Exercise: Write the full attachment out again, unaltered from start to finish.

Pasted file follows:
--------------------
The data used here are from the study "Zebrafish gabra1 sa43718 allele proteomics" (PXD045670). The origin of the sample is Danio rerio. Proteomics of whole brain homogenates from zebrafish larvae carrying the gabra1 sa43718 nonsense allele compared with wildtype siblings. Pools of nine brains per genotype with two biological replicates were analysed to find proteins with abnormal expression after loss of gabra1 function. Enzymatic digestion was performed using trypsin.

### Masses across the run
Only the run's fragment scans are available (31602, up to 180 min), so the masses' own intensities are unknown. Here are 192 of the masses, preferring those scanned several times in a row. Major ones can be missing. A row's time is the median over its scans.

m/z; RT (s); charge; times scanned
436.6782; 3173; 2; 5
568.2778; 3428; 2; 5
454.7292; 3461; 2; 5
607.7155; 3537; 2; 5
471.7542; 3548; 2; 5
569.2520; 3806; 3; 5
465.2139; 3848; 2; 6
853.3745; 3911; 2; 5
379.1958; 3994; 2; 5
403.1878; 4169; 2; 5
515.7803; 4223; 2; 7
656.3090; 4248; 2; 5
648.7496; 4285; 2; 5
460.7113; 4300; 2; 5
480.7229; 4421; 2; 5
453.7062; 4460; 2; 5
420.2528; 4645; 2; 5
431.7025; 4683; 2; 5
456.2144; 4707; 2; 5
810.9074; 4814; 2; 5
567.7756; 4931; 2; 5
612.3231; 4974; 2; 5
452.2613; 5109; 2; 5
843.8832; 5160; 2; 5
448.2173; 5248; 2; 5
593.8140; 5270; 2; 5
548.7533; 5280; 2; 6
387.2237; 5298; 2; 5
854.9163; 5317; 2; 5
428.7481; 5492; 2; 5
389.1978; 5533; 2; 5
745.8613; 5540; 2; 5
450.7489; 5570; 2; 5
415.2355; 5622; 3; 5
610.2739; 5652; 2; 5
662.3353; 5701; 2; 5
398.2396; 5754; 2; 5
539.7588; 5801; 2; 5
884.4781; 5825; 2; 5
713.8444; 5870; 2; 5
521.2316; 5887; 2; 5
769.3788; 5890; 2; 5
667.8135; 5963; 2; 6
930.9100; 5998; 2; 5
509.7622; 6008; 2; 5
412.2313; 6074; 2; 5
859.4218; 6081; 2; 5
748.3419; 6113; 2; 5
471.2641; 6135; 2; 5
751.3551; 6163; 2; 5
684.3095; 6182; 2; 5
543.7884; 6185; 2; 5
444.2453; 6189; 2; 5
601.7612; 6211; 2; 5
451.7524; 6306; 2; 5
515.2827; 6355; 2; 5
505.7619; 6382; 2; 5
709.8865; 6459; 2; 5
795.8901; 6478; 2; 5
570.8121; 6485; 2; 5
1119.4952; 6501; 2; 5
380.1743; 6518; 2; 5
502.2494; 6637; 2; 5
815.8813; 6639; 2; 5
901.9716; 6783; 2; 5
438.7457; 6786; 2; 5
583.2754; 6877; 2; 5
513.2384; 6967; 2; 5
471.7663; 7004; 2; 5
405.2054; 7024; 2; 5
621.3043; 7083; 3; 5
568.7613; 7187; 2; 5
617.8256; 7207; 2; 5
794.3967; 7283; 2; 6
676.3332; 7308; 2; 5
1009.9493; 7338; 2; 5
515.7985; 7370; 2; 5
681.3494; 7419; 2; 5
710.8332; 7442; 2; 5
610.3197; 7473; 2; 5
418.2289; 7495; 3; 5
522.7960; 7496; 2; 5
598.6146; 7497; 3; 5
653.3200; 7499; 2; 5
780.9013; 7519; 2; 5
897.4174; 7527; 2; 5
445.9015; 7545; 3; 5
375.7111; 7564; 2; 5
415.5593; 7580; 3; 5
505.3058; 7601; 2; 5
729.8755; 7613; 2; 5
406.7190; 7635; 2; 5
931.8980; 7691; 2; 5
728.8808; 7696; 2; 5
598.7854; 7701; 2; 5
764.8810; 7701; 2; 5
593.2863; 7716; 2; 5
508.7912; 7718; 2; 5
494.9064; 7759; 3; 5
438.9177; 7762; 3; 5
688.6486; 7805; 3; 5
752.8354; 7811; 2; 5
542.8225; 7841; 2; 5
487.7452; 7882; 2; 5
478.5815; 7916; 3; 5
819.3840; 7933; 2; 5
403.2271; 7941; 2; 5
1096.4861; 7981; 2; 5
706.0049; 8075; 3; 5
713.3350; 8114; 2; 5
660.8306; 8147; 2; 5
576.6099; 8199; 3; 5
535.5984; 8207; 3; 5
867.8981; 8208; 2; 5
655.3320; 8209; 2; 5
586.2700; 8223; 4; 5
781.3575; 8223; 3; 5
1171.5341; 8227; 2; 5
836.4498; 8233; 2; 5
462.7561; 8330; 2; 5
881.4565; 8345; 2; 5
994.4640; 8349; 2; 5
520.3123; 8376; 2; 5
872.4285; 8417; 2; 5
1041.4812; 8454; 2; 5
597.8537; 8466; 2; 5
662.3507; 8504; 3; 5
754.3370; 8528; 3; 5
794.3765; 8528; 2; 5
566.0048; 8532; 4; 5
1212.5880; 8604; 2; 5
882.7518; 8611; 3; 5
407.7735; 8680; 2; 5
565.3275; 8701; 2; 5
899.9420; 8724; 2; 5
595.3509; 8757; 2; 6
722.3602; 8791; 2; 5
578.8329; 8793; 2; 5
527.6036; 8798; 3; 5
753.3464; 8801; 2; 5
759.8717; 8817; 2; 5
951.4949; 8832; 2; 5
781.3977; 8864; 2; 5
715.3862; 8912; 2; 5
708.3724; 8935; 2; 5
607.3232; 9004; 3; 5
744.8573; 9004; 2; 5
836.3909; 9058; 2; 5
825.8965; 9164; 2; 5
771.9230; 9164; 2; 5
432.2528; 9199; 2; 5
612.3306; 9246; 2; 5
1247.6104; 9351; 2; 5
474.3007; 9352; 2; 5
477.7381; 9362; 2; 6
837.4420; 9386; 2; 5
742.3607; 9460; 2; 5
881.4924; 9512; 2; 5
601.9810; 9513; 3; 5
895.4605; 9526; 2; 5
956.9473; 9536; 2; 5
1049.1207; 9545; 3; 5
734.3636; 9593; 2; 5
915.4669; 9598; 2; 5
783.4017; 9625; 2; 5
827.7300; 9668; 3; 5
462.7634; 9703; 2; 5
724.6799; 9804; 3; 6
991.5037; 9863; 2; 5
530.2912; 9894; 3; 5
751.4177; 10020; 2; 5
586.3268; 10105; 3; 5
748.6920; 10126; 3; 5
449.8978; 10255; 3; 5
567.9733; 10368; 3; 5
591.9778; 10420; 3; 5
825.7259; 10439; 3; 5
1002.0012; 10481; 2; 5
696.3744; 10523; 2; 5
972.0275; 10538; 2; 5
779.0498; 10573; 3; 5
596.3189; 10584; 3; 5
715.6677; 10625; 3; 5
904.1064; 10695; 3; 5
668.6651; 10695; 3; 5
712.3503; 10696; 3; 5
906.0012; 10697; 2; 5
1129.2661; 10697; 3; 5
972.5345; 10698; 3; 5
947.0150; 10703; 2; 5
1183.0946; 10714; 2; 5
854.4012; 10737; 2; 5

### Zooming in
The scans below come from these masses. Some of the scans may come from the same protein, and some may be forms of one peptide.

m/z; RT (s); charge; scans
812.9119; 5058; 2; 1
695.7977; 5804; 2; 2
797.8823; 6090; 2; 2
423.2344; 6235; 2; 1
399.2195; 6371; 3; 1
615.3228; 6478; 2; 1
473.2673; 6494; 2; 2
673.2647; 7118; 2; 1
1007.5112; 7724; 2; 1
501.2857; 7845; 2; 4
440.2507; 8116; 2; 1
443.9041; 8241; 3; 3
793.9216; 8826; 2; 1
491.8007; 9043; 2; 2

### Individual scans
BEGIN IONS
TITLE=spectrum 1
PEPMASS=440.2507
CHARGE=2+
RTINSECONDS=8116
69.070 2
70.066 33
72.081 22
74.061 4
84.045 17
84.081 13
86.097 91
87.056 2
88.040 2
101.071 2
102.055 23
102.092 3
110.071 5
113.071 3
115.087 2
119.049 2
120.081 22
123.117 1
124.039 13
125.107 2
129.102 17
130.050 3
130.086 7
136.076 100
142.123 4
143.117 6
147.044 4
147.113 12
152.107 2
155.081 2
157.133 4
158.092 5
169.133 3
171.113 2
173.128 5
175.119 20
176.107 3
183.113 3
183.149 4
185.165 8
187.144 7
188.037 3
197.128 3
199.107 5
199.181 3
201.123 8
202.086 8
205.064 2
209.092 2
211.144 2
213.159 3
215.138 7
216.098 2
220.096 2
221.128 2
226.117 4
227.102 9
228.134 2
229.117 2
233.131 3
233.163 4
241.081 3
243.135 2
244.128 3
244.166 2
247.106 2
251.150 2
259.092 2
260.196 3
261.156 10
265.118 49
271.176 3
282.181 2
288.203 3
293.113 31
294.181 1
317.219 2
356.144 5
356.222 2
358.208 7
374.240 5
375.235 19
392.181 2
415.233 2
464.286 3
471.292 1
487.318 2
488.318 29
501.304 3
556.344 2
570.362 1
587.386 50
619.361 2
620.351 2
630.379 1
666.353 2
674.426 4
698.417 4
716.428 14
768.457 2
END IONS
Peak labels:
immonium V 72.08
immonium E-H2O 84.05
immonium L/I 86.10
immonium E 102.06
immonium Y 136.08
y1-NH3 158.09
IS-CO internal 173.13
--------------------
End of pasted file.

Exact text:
The data used here are from the study "Zebrafish gabra1 sa43718 allele proteomics" (PXD045670). The origin of the sample is Danio rerio. Proteomics of whole brain homogenates from zebrafish larvae carrying the gabra1 sa43718 nonsense allele compared with wildtype siblings. Pools of nine brains per genotype with two biological replicates were analysed to find proteins with abnormal expression after loss of gabra1 function. Enzymatic digestion was performed using trypsin.

### Masses across the run
Only the run's fragment scans are available (31602, up to 180 min), so the masses' own intensities are unknown. Here are 192 of the masses, preferring those scanned several times in a row. Major ones can be missing. A row's time is the median over its scans.

m/z; RT (s); charge; times scanned
436.6782; 3173; 2; 5
568.2778; 3428; 2; 5
454.7292; 3461; 2; 5
607.7155; 3537; 2; 5
471.7542; 3548; 2; 5
569.2520; 3806; 3; 5
465.2139; 3848; 2; 6
853.3745; 3911; 2; 5
379.1958; 3994; 2; 5
403.1878; 4169; 2; 5
515.7803; 4223; 2; 7
656.3090; 4248; 2; 5
648.7496; 4285; 2; 5
460.7113; 4300; 2; 5
480.7229; 4421; 2; 5
453.7062; 4460; 2; 5
420.2528; 4645; 2; 5
431.7025; 4683; 2; 5
456.2144; 4707; 2; 5
810.9074; 4814; 2; 5
567.7756; 4931; 2; 5
612.3231; 4974; 2; 5
452.2613; 5109; 2; 5
843.8832; 5160; 2; 5
448.2173; 5248; 2; 5
593.8140; 5270; 2; 5
548.7533; 5280; 2; 6
387.2237; 5298; 2; 5
854.9163; 5317; 2; 5
428.7481; 5492; 2; 5
389.1978; 5533; 2; 5
745.8613; 5540; 2; 5
450.7489; 5570; 2; 5
415.2355; 5622; 3; 5
610.2739; 5652; 2; 5
662.3353; 5701; 2; 5
398.2396; 5754; 2; 5
539.7588; 5801; 2; 5
884.4781; 5825; 2; 5
713.8444; 5870; 2; 5
521.2316; 5887; 2; 5
769.3788; 5890; 2; 5
667.8135; 5963; 2; 6
930.9100; 5998; 2; 5
509.7622; 6008; 2; 5
412.2313; 6074; 2; 5
859.4218; 6081; 2; 5
748.3419; 6113; 2; 5
471.2641; 6135; 2; 5
751.3551; 6163; 2; 5
684.3095; 6182; 2; 5
543.7884; 6185; 2; 5
444.2453; 6189; 2; 5
601.7612; 6211; 2; 5
451.7524; 6306; 2; 5
515.2827; 6355; 2; 5
505.7619; 6382; 2; 5
709.8865; 6459; 2; 5
795.8901; 6478; 2; 5
570.8121; 6485; 2; 5
1119.4952; 6501; 2; 5
380.1743; 6518; 2; 5
502.2494; 6637; 2; 5
815.8813; 6639; 2; 5
901.9716; 6783; 2; 5
438.7457; 6786; 2; 5
583.2754; 6877; 2; 5
513.2384; 6967; 2; 5
471.7663; 7004; 2; 5
405.2054; 7024; 2; 5
621.3043; 7083; 3; 5
568.7613; 7187; 2; 5
617.8256; 7207; 2; 5
794.3967; 7283; 2; 6
676.3332; 7308; 2; 5
1009.9493; 7338; 2; 5
515.7985; 7370; 2; 5
681.3494; 7419; 2; 5
710.8332; 7442; 2; 5
610.3197; 7473; 2; 5
418.2289; 7495; 3; 5
522.7960; 7496; 2; 5
598.6146; 7497; 3; 5
653.3200; 7499; 2; 5
780.9013; 7519; 2; 5
897.4174; 7527; 2; 5
445.9015; 7545; 3; 5
375.7111; 7564; 2; 5
415.5593; 7580; 3; 5
505.3058; 7601; 2; 5
729.8755; 7613; 2; 5
406.7190; 7635; 2; 5
931.8980; 7691; 2; 5
728.8808; 7696; 2; 5
598.7854; 7701; 2; 5
764.8810; 7701; 2; 5
593.2863; 7716; 2; 5
508.7912; 7718; 2; 5
494.9064; 7759; 3; 5
438.9177; 7762; 3; 5
688.6486; 7805; 3; 5
752.8354; 7811; 2; 5
542.8225; 7841; 2; 5
487.7452; 7882; 2; 5
478.5815; 7916; 3; 5
819.3840; 7933; 2; 5
403.2271; 7941; 2; 5
1096.4861; 7981; 2; 5
706.0049; 8075; 3; 5
713.3350; 8114; 2; 5
660.8306; 8147; 2; 5
576.6099; 8199; 3; 5
535.5984; 8207; 3; 5
867.8981; 8208; 2; 5
655.3320; 8209; 2; 5
586.2700; 8223; 4; 5
781.3575; 8223; 3; 5
1171.5341; 8227; 2; 5
836.4498; 8233; 2; 5
462.7561; 8330; 2; 5
881.4565; 8345; 2; 5
994.4640; 8349; 2; 5
520.3123; 8376; 2; 5
872.4285; 8417; 2; 5
1041.4812; 8454; 2; 5
597.8537; 8466; 2; 5
662.3507; 8504; 3; 5
754.3370; 8528; 3; 5
794.3765; 8528; 2; 5
566.0048; 8532; 4; 5
1212.5880; 8604; 2; 5
882.7518; 8611; 3; 5
407.7735; 8680; 2; 5
565.3275; 8701; 2; 5
899.9420; 8724; 2; 5
595.3509; 8757; 2; 6
722.3602; 8791; 2; 5
578.8329; 8793; 2; 5
527.6036; 8798; 3; 5
753.3464; 8801; 2; 5
759.8717; 8817; 2; 5
951.4949; 8832; 2; 5
781.3977; 8864; 2; 5
715.3862; 8912; 2; 5
708.3724; 8935; 2; 5
607.3232; 9004; 3; 5
744.8573; 9004; 2; 5
836.3909; 9058; 2; 5
825.8965; 9164; 2; 5
771.9230; 9164; 2; 5
432.2528; 9199; 2; 5
612.3306; 9246; 2; 5
1247.6104; 9351; 2; 5
474.3007; 9352; 2; 5
477.7381; 9362; 2; 6
837.4420; 9386; 2; 5
742.3607; 9460; 2; 5
881.4924; 9512; 2; 5
601.9810; 9513; 3; 5
895.4605; 9526; 2; 5
956.9473; 9536; 2; 5
1049.1207; 9545; 3; 5
734.3636; 9593; 2; 5
915.4669; 9598; 2; 5
783.4017; 9625; 2; 5
827.7300; 9668; 3; 5
462.7634; 9703; 2; 5
724.6799; 9804; 3; 6
991.5037; 9863; 2; 5
530.2912; 9894; 3; 5
751.4177; 10020; 2; 5
586.3268; 10105; 3; 5
748.6920; 10126; 3; 5
449.8978; 10255; 3; 5
567.9733; 10368; 3; 5
591.9778; 10420; 3; 5
825.7259; 10439; 3; 5
1002.0012; 10481; 2; 5
696.3744; 10523; 2; 5
972.0275; 10538; 2; 5
779.0498; 10573; 3; 5
596.3189; 10584; 3; 5
715.6677; 10625; 3; 5
904.1064; 10695; 3; 5
668.6651; 10695; 3; 5
712.3503; 10696; 3; 5
906.0012; 10697; 2; 5
1129.2661; 10697; 3; 5
972.5345; 10698; 3; 5
947.0150; 10703; 2; 5
1183.0946; 10714; 2; 5
854.4012; 10737; 2; 5

### Zooming in
The scans below come from these masses. Some of the scans may come from the same protein, and some may be forms of one peptide.

m/z; RT (s); charge; scans
812.9119; 5058; 2; 1
695.7977; 5804; 2; 2
797.8823; 6090; 2; 2
423.2344; 6235; 2; 1
399.2195; 6371; 3; 1
615.3228; 6478; 2; 1
473.2673; 6494; 2; 2
673.2647; 7118; 2; 1
1007.5112; 7724; 2; 1
501.2857; 7845; 2; 4
440.2507; 8116; 2; 1
443.9041; 8241; 3; 3
793.9216; 8826; 2; 1
491.8007; 9043; 2; 2

### Individual scans
BEGIN IONS
TITLE=spectrum 1
PEPMASS=440.2507
CHARGE=2+
RTINSECONDS=8116
69.070 2
70.066 33
72.081 22
74.061 4
84.045 17
84.081 13
86.097 91
87.056 2
88.040 2
101.071 2
102.055 23
102.092 3
110.071 5
113.071 3
115.087 2
119.049 2
120.081 22
123.117 1
124.039 13
125.107 2
129.102 17
130.050 3
130.086 7
136.076 100
142.123 4
143.117 6
147.044 4
147.113 12
152.107 2
155.081 2
157.133 4
158.092 5
169.133 3
171.113 2
173.128 5
175.119 20
176.107 3
183.113 3
183.149 4
185.165 8
187.144 7
188.037 3
197.128 3
199.107 5
199.181 3
201.123 8
202.086 8
205.064 2
209.092 2
211.144 2
213.159 3
215.138 7
216.098 2
220.096 2
221.128 2
226.117 4
227.102 9
228.134 2
229.117 2
233.131 3
233.163 4
241.081 3
243.135 2
244.128 3
244.166 2
247.106 2
251.150 2
259.092 2
260.196 3
261.156 10
265.118 49
271.176 3
282.181 2
288.203 3
293.113 31
294.181 1
317.219 2
356.144 5
356.222 2
358.208 7
374.240 5
375.235 19
392.181 2
415.233 2
464.286 3
471.292 1
487.318 2
488.318 29
501.304 3
556.344 2
570.362 1
587.386 50
619.361 2
620.351 2
630.379 1
666.353 2
674.426 4
698.417 4
716.428 14
768.457 2
END IONS
Peak labels:
immonium V 72.08
immonium E-H2O 84.05
immonium L/I 86.10
immonium E 102.06
immonium Y 136.08
y1-NH3 158.09
IS-CO internal 173.13